The University of Washington recently launched a new exploratory study attempting to map the properties and movements of ocean water under the Dotson ice shelf in the western Antarctic.
Multiple Seaglider autonomous underwater vehicles, plus profiling floats, will be launched near the ocean edge of the glacier to collect data underneath it regarding how the ocean and glacier are interacting, which affects how the glacier is melting. The aim is to enable new observations to improve understanding of the interactions between oceans and ice sheets and predict future behavior.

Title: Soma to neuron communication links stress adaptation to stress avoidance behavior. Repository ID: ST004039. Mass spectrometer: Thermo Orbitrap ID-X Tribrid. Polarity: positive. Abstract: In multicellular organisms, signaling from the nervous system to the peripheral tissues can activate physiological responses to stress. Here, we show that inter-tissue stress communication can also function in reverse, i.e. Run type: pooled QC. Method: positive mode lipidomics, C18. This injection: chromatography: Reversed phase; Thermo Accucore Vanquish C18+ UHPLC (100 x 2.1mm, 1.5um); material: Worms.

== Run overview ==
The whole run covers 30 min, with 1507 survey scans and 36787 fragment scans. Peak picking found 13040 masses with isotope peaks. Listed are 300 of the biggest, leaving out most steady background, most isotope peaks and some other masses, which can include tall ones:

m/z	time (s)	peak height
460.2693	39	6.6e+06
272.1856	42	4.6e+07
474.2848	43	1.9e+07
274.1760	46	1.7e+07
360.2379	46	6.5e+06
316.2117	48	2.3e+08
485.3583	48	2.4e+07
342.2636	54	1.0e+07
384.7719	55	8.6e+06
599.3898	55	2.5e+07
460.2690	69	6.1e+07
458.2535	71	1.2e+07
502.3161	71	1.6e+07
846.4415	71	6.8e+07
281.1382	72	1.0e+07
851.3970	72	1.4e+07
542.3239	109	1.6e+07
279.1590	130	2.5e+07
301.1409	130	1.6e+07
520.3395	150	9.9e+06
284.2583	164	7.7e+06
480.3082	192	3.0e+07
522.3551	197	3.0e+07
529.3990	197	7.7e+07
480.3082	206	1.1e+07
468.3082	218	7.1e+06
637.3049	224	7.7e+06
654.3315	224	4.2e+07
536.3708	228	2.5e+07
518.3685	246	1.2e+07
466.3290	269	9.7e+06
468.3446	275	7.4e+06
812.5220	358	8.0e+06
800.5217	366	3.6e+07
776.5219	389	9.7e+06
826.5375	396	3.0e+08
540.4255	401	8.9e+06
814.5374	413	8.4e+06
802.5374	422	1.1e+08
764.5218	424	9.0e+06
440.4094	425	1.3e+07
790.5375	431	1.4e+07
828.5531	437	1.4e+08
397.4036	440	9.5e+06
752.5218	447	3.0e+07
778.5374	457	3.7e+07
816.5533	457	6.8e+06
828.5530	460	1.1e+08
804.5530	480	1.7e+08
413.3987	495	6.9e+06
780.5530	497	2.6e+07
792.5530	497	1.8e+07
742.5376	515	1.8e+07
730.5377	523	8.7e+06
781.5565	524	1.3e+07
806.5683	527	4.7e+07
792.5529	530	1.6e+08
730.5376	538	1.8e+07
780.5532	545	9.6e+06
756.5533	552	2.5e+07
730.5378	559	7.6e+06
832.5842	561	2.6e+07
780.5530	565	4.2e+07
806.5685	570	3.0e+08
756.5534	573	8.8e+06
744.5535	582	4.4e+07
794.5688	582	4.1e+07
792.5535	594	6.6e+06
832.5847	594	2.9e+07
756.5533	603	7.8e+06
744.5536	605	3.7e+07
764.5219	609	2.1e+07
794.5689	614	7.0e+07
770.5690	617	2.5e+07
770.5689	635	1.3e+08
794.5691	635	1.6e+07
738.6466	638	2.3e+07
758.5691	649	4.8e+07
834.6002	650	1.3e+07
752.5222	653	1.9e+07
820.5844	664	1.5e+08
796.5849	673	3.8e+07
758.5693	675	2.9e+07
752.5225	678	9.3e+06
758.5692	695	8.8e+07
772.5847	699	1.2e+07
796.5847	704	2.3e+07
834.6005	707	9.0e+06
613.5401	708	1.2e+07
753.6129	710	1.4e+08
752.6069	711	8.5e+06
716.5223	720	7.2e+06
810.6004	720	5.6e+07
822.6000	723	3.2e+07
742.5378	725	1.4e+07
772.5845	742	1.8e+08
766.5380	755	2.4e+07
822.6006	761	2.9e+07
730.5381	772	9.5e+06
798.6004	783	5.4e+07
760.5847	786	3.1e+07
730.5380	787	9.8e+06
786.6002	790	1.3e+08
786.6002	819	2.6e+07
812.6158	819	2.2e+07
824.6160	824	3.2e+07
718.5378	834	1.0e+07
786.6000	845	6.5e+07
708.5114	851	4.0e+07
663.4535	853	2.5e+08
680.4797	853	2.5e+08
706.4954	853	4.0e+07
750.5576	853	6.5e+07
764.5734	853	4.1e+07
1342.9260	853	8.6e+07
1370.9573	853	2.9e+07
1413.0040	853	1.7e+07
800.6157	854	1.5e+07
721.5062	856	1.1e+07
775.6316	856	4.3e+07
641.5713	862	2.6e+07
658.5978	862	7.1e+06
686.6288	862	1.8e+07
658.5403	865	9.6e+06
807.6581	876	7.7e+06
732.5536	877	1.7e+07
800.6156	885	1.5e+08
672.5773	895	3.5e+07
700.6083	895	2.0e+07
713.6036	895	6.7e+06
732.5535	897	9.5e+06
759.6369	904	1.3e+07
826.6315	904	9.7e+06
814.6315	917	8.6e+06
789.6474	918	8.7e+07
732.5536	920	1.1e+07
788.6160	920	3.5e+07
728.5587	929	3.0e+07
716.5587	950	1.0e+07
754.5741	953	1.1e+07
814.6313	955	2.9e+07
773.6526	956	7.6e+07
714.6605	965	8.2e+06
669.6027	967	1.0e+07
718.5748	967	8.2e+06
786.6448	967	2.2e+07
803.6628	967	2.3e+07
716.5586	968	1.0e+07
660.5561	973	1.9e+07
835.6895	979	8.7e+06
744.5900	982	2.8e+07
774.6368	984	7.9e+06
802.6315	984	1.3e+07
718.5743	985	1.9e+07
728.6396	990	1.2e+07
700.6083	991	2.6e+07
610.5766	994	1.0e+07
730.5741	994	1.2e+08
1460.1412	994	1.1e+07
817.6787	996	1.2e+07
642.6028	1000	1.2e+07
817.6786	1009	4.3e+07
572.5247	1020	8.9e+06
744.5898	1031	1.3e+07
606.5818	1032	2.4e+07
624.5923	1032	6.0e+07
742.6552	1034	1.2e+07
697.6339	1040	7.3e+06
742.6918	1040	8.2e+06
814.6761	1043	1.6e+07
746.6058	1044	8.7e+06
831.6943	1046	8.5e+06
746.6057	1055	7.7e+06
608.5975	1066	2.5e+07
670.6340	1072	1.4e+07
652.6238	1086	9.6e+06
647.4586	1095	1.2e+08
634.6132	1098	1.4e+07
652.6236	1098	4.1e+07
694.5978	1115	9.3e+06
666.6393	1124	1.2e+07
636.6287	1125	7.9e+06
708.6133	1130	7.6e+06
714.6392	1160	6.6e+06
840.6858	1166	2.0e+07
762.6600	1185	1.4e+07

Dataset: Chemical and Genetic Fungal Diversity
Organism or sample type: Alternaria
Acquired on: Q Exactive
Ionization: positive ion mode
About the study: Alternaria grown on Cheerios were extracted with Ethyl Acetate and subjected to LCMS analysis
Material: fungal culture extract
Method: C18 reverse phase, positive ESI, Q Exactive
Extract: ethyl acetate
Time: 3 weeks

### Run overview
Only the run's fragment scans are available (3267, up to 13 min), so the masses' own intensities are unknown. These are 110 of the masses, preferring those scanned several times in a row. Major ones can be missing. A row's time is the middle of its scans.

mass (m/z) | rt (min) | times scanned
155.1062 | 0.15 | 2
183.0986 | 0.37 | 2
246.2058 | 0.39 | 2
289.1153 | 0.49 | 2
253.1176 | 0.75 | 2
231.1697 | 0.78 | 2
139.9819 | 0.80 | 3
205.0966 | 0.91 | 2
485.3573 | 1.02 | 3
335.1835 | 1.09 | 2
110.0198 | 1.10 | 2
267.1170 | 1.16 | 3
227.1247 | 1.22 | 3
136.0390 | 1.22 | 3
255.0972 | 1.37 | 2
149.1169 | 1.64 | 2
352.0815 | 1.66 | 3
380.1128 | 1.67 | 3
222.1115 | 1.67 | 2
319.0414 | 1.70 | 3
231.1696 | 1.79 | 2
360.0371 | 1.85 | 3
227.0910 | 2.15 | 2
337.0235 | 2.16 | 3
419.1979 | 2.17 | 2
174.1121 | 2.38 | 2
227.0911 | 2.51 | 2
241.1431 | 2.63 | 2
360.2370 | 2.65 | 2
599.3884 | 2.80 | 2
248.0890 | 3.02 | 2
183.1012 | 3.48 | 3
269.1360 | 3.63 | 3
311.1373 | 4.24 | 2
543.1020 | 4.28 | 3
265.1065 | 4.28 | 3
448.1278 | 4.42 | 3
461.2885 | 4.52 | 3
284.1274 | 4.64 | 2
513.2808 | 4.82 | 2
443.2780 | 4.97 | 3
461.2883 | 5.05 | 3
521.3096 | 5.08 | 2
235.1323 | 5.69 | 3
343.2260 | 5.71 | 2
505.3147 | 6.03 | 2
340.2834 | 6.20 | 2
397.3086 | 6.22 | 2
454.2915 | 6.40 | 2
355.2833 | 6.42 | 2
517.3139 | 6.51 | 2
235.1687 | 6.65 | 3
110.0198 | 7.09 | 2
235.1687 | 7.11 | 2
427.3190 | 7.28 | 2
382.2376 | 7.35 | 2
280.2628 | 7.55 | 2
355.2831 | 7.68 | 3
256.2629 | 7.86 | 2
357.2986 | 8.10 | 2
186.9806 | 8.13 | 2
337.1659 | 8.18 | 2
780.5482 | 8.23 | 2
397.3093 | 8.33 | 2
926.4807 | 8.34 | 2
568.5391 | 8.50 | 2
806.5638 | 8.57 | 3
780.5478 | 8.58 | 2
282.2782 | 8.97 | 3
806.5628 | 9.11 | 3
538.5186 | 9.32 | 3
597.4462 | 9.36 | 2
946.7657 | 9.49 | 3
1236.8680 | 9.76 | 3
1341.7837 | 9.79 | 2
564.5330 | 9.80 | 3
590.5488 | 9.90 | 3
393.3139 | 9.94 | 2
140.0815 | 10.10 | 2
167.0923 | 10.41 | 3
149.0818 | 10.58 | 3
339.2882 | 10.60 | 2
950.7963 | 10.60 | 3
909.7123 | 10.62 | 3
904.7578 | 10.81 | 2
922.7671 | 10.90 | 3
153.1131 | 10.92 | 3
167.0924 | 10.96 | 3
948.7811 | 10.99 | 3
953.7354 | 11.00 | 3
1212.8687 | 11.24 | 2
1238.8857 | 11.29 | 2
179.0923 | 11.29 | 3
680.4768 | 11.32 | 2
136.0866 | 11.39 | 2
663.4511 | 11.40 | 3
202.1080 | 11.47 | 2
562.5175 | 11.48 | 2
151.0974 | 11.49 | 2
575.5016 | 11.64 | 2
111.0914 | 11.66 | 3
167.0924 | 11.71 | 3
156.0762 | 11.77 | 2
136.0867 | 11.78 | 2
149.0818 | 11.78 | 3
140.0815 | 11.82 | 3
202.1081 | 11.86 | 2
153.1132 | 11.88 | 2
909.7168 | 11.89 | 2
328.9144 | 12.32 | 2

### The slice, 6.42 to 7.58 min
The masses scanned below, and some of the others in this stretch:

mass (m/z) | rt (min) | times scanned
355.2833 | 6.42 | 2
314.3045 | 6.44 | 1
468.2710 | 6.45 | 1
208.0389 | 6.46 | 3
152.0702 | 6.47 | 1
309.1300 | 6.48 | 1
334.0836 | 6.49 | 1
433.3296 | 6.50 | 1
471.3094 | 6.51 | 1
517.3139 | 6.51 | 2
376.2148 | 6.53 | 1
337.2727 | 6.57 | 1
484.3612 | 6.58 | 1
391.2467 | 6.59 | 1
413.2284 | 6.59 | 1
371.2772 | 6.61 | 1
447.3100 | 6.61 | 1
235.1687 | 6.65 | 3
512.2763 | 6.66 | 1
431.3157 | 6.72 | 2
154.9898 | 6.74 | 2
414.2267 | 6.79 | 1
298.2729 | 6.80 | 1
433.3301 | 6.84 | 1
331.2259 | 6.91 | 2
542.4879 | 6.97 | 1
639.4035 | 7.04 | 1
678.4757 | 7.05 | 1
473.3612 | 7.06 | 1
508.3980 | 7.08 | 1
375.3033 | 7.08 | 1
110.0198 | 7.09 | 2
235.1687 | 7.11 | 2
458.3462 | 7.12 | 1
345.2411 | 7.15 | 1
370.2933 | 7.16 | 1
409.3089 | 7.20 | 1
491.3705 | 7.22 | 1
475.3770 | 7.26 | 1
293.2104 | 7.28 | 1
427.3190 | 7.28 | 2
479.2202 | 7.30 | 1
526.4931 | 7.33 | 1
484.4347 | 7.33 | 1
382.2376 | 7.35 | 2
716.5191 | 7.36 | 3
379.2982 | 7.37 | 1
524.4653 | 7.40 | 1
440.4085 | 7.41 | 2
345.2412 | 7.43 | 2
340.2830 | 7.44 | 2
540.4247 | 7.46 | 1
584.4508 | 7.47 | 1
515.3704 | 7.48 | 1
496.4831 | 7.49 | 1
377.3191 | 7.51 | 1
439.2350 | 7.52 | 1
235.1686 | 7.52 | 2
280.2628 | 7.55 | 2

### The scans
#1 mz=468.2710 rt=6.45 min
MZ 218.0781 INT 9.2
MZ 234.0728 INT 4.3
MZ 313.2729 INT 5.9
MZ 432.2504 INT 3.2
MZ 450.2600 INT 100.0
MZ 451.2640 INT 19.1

Seagliders operate underwater by changing their buoyancy to profile up and down along with an internal moving-mass for heading and pitch control. At the surface they use a special antenna designed at the University of Washington and produced by Southwest Antennas to receive GPS signals and conduct two-way communications using the Iridium satellite network. This allows researchers to collect data remotely as well as give the glider new directions if necessary.

Southwest Antennas is proud to support the University of Washington's research work and we wish them luck with the project.

Seaglider autonomous underwater vehicle on water surface

Photo: A University of Washington Seaglider surfaces to transmit collected environmental data.